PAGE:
With the arrival of the Arirang Festival last month, North Korea’s tourism industry is once again making headlines. The most recent wave of reports, however, has focused less on tourist numbers and more on the reception of the increasingly common Chinese visitors to the hermit kingdom. A quick perusal of these reports suggests that locals are not impressed with the manners of their guests.
As Simon Cockerell of Koryo Tours told the South China Morning Post, Chinese tourists are known to throw sweets to North Korean children “like they’re feeding ducks. The North Koreans think that’s undignified and offensive.” He added, “If mainland tourists go to a school performance, they don’t have any qualms about rushing to the stage and picking up a child for photos.”
According to Cockerell, wandering into undesignated areas is another item that can be added to this list of faux pas. He told The Diplomat, “I do know of a couple of cases in which Chinese tourists simply assumed that because they are Chinese (and therefore rhetorically closer to the North Koreans) that the restrictions on the free movement of tourists does not apply to them. So they have wandered off into the Pyongyang night and then caused problems for their guides who have to account for their actions.”
On balance, he added, “I have also known this to happen with non-Chinese. Perhaps the fact that it tends to be Chinese tourists who do this may be reflective of the fact that the Chinese make up the largest percentage of foreign tourists.”
The number of Chinese tourists visiting North Korea each year is up for debate. According to The South China Morning Post, China’s tourism office says 237,400 Chinese travelled to North Korea last year, up 22.5 percent from 2011. Meanwhile, a North Korean tourism official has proclaimed as many as 700,000 crossed the border in 2010-2011.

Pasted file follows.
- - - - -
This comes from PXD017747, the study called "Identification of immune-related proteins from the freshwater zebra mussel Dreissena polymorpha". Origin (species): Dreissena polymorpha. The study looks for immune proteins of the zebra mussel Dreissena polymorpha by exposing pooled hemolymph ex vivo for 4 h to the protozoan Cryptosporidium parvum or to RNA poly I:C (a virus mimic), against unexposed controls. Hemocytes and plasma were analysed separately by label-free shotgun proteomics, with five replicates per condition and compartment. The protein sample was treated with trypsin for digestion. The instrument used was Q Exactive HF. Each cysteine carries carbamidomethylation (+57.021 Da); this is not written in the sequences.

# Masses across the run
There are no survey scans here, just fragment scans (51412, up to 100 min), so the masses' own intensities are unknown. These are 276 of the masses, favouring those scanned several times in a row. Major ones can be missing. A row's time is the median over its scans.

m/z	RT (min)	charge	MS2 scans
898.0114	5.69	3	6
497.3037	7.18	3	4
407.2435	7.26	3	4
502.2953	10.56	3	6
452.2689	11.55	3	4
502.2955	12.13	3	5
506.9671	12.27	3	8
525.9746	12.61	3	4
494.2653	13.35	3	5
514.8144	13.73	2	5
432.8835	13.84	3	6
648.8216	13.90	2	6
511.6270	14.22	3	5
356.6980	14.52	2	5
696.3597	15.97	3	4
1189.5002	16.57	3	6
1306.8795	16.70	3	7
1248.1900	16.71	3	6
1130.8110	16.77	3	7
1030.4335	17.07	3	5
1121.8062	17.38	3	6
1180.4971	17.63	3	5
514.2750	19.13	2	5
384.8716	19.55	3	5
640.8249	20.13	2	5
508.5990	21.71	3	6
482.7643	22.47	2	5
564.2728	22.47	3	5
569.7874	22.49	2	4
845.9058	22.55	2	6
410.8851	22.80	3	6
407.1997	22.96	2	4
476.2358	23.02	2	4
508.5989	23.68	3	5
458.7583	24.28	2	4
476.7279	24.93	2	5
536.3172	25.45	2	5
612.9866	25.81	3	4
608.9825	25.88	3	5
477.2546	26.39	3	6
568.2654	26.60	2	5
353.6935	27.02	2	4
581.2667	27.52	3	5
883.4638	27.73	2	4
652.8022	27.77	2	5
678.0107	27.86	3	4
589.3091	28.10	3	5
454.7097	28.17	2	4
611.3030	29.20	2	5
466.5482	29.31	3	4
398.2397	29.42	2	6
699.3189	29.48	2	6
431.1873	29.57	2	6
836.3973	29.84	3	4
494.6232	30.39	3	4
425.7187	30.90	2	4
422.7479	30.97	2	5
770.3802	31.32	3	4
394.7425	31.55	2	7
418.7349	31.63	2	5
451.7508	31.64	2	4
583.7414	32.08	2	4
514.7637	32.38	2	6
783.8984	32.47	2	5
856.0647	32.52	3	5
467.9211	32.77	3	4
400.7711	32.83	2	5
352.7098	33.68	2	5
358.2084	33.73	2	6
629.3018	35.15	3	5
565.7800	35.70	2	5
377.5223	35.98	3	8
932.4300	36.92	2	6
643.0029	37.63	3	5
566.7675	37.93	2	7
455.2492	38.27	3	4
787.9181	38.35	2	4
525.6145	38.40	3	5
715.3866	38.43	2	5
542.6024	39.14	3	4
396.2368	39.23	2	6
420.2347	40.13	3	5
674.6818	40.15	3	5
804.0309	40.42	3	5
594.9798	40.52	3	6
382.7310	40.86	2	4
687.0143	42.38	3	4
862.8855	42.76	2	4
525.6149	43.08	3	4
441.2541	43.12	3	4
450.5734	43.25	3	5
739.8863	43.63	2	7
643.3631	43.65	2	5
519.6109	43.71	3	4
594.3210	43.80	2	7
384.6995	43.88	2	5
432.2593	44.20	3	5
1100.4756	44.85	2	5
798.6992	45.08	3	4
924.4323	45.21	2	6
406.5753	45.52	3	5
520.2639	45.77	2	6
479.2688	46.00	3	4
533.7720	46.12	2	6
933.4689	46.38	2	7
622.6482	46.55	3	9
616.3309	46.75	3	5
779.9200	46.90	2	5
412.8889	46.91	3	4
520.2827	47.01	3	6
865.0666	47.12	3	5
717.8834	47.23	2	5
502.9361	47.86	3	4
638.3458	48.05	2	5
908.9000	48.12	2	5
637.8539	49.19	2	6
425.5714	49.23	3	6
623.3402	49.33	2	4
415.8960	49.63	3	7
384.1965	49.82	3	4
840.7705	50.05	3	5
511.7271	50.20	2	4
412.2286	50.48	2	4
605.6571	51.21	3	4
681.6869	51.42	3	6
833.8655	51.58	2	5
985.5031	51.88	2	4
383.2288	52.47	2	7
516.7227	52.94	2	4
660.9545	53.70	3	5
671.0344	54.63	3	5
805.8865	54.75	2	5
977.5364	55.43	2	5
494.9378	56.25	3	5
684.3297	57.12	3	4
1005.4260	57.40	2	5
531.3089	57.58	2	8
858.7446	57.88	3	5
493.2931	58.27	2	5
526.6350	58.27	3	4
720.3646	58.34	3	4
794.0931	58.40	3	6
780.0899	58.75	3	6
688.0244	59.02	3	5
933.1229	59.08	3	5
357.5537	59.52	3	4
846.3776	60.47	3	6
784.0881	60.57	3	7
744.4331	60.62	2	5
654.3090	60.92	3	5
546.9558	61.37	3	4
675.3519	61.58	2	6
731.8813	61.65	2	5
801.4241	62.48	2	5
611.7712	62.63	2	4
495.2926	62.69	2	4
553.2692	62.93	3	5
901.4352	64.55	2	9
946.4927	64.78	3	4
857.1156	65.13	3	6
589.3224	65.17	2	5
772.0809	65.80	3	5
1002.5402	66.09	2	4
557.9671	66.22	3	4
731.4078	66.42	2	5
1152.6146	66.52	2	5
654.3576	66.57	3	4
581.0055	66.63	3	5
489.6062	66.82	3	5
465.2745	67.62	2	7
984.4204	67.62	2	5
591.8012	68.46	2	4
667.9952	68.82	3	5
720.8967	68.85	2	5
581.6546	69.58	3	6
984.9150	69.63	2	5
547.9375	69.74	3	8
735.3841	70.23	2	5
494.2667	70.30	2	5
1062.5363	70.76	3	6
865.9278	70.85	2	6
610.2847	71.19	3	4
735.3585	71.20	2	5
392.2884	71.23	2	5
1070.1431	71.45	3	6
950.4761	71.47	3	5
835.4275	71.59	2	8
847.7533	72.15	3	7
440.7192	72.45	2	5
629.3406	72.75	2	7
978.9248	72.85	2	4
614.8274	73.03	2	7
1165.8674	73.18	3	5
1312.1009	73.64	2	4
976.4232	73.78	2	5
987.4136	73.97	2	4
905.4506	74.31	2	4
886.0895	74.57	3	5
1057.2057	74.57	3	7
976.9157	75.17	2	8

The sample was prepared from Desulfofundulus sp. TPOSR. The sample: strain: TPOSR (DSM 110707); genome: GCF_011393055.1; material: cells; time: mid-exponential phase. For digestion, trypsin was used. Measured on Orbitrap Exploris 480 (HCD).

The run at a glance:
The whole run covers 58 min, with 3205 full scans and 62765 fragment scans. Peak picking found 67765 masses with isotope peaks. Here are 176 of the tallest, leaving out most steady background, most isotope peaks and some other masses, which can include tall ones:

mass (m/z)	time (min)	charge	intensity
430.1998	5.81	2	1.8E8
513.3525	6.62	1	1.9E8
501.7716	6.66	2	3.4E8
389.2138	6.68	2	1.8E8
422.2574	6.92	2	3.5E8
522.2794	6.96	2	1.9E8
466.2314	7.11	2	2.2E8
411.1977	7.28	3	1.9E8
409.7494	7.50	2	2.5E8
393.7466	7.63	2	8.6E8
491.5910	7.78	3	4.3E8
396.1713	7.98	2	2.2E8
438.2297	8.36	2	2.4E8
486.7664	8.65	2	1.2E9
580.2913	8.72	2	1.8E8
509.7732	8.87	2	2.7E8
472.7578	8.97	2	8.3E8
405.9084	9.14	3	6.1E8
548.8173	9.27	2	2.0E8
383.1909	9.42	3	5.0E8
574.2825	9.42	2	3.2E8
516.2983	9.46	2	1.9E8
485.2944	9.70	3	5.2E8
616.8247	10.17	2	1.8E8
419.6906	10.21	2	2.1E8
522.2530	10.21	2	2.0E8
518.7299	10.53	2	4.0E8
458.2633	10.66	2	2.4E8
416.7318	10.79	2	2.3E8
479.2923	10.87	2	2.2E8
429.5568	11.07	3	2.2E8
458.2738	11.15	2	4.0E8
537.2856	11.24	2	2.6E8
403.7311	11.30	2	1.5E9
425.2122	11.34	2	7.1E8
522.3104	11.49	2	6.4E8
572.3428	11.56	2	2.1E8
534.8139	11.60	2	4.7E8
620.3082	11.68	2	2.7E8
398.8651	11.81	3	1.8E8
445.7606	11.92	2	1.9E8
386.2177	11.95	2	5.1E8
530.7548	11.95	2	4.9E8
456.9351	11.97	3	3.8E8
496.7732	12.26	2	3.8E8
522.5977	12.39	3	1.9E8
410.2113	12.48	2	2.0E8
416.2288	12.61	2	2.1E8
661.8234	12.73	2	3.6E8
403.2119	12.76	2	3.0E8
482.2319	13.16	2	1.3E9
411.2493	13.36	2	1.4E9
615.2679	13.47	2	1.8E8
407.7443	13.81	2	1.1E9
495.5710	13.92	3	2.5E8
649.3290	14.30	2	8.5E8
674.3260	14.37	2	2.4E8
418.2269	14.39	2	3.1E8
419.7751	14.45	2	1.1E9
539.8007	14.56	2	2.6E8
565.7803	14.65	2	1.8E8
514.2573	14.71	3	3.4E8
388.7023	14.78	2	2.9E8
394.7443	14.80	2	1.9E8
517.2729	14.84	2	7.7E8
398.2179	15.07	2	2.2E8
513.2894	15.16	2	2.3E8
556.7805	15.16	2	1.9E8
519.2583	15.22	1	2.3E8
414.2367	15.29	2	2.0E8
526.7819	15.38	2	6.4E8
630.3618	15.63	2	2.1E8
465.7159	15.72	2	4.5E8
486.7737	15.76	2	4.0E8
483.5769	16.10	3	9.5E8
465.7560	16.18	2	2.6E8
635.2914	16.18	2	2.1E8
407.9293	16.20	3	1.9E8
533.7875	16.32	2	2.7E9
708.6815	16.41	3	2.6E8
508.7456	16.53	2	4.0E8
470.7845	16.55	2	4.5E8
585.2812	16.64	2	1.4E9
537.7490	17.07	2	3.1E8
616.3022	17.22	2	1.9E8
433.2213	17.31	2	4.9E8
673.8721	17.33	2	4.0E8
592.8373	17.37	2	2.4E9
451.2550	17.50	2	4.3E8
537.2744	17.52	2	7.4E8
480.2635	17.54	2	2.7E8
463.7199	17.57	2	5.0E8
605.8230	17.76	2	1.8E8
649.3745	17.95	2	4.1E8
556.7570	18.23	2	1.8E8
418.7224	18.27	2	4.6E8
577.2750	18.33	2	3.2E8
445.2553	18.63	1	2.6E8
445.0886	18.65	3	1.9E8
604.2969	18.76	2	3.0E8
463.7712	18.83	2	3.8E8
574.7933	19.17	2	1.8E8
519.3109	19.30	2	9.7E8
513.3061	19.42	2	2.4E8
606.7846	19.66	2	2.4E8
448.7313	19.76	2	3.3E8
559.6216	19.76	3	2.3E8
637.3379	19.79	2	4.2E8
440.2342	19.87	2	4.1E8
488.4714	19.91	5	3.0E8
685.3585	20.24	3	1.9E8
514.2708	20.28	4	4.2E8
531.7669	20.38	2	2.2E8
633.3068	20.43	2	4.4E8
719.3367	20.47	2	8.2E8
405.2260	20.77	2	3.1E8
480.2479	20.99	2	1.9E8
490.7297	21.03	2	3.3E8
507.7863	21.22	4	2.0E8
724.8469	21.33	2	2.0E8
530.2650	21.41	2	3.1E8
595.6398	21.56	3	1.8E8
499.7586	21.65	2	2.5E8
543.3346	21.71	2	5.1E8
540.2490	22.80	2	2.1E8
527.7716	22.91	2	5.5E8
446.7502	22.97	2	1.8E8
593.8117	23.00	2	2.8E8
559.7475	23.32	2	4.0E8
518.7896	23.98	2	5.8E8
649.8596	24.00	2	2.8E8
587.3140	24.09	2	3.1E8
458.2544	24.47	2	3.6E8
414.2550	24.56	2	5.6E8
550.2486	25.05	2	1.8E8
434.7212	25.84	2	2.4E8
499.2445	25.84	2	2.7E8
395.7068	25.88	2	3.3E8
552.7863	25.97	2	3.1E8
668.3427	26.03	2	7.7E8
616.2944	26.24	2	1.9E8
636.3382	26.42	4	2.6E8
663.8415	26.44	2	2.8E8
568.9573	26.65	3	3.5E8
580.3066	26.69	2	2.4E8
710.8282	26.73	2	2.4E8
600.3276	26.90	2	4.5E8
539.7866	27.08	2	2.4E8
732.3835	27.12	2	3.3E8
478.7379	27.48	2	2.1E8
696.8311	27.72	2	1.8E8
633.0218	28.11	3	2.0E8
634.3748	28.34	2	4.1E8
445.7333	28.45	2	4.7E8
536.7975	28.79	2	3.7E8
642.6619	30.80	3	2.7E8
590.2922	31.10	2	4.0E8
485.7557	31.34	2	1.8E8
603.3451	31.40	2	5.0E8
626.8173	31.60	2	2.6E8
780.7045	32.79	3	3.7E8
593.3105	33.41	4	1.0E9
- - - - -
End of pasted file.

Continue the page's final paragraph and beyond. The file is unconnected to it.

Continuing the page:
Pyongyang is simply feeling the presence of the “ugly Chinese tourist” – a new breed of traveler with which the world is still coming to grips. A total of 83 million travelers from the mainland spent $102 billion gallivanting around the globe last year alone.
The stereotypes – uncouth, loud – were embodied in the actions of Ding Jinghao who had the gall to etch “Ding Jinhao was here” into the surface of Egypt’s 3,500-year-old Luxor Temple in May. From public urination and spitting to loud banter and a general lack of cultural sensitivity, tourists from the mainland have developed something of a reputation from Paris to Thailand and even nearby Hong Kong.
North Koreans are not alone. Chinese have been banned from a boutique hotel in Paris, where there is a sign written only in Chinese characters warns against defecation and urination on a museum’s grounds. Buddhist monks have struggled to explain the intricacies of temple etiquette to Chinese visitors in Chiang Mai, Thailand, where numerous Chinese women have entered temples in shorts. When asked why he had come to Chiang Mai for Chinese New Year, one Chinese man in his 30s pointed to himself and said with exaggerated importance, “I am rich.”
Granted, these examples are blatant. But they have been reported too many times to ignore. “To wildly generalize Chinese tourists can be a bit brash, loud, and unsubtle…shouting, spitting, speaking down to service industry staff,” Cockerell said. “These are qualities not shared by most North Koreans. This isn’t totally egregious of course and is behavior common in China. But it stands out in North Korea a lot more. It’s usually greeted with rolled-eyeballs rather than confrontation from the Koreans though.”
Another major factor is the sheer size of Chinese tour groups. According to Cockerell, a typical Chinese group will cram 50 people onto a 50-seat bus, whereas most Western tour groups will only take up to around 20 on a bus of a similar size to allow for a bit more breathing room.
Further, while Chinese tours cater to the Chinese love of dining, Western tours tend to underemphasize meals in favor of sites, to which they also have increased access. Chinese tours are not permitted to visit the Mausoleum of Kim Il Sung and Kim Jong Il or the city of Hamhung.
“The Western tours see more, last longer and are less traditionally ‘tour groupy’ than the Chinese tours,” Cockerell said. “We don’t have anyone holding a flag and nobody wears the same color hats.”
While conceding that the complaints against Chinese tour groups have a basis in fact, Cockerell has a more nuanced view of these visitors to the North. He recalls conversations with those born in North Korea 1953-1958 when the Chinese army was stationed in the country.
“I don’t believe anyone goes to North Korea with the intention of causing offense to anyone,” he said. “Generally, the Chinese tourists in North Korea are just like the non-Chinese tourists. They stay in their groups, try to have fun, and try to learn about the county they are visiting. Personally, I love traveling with them.”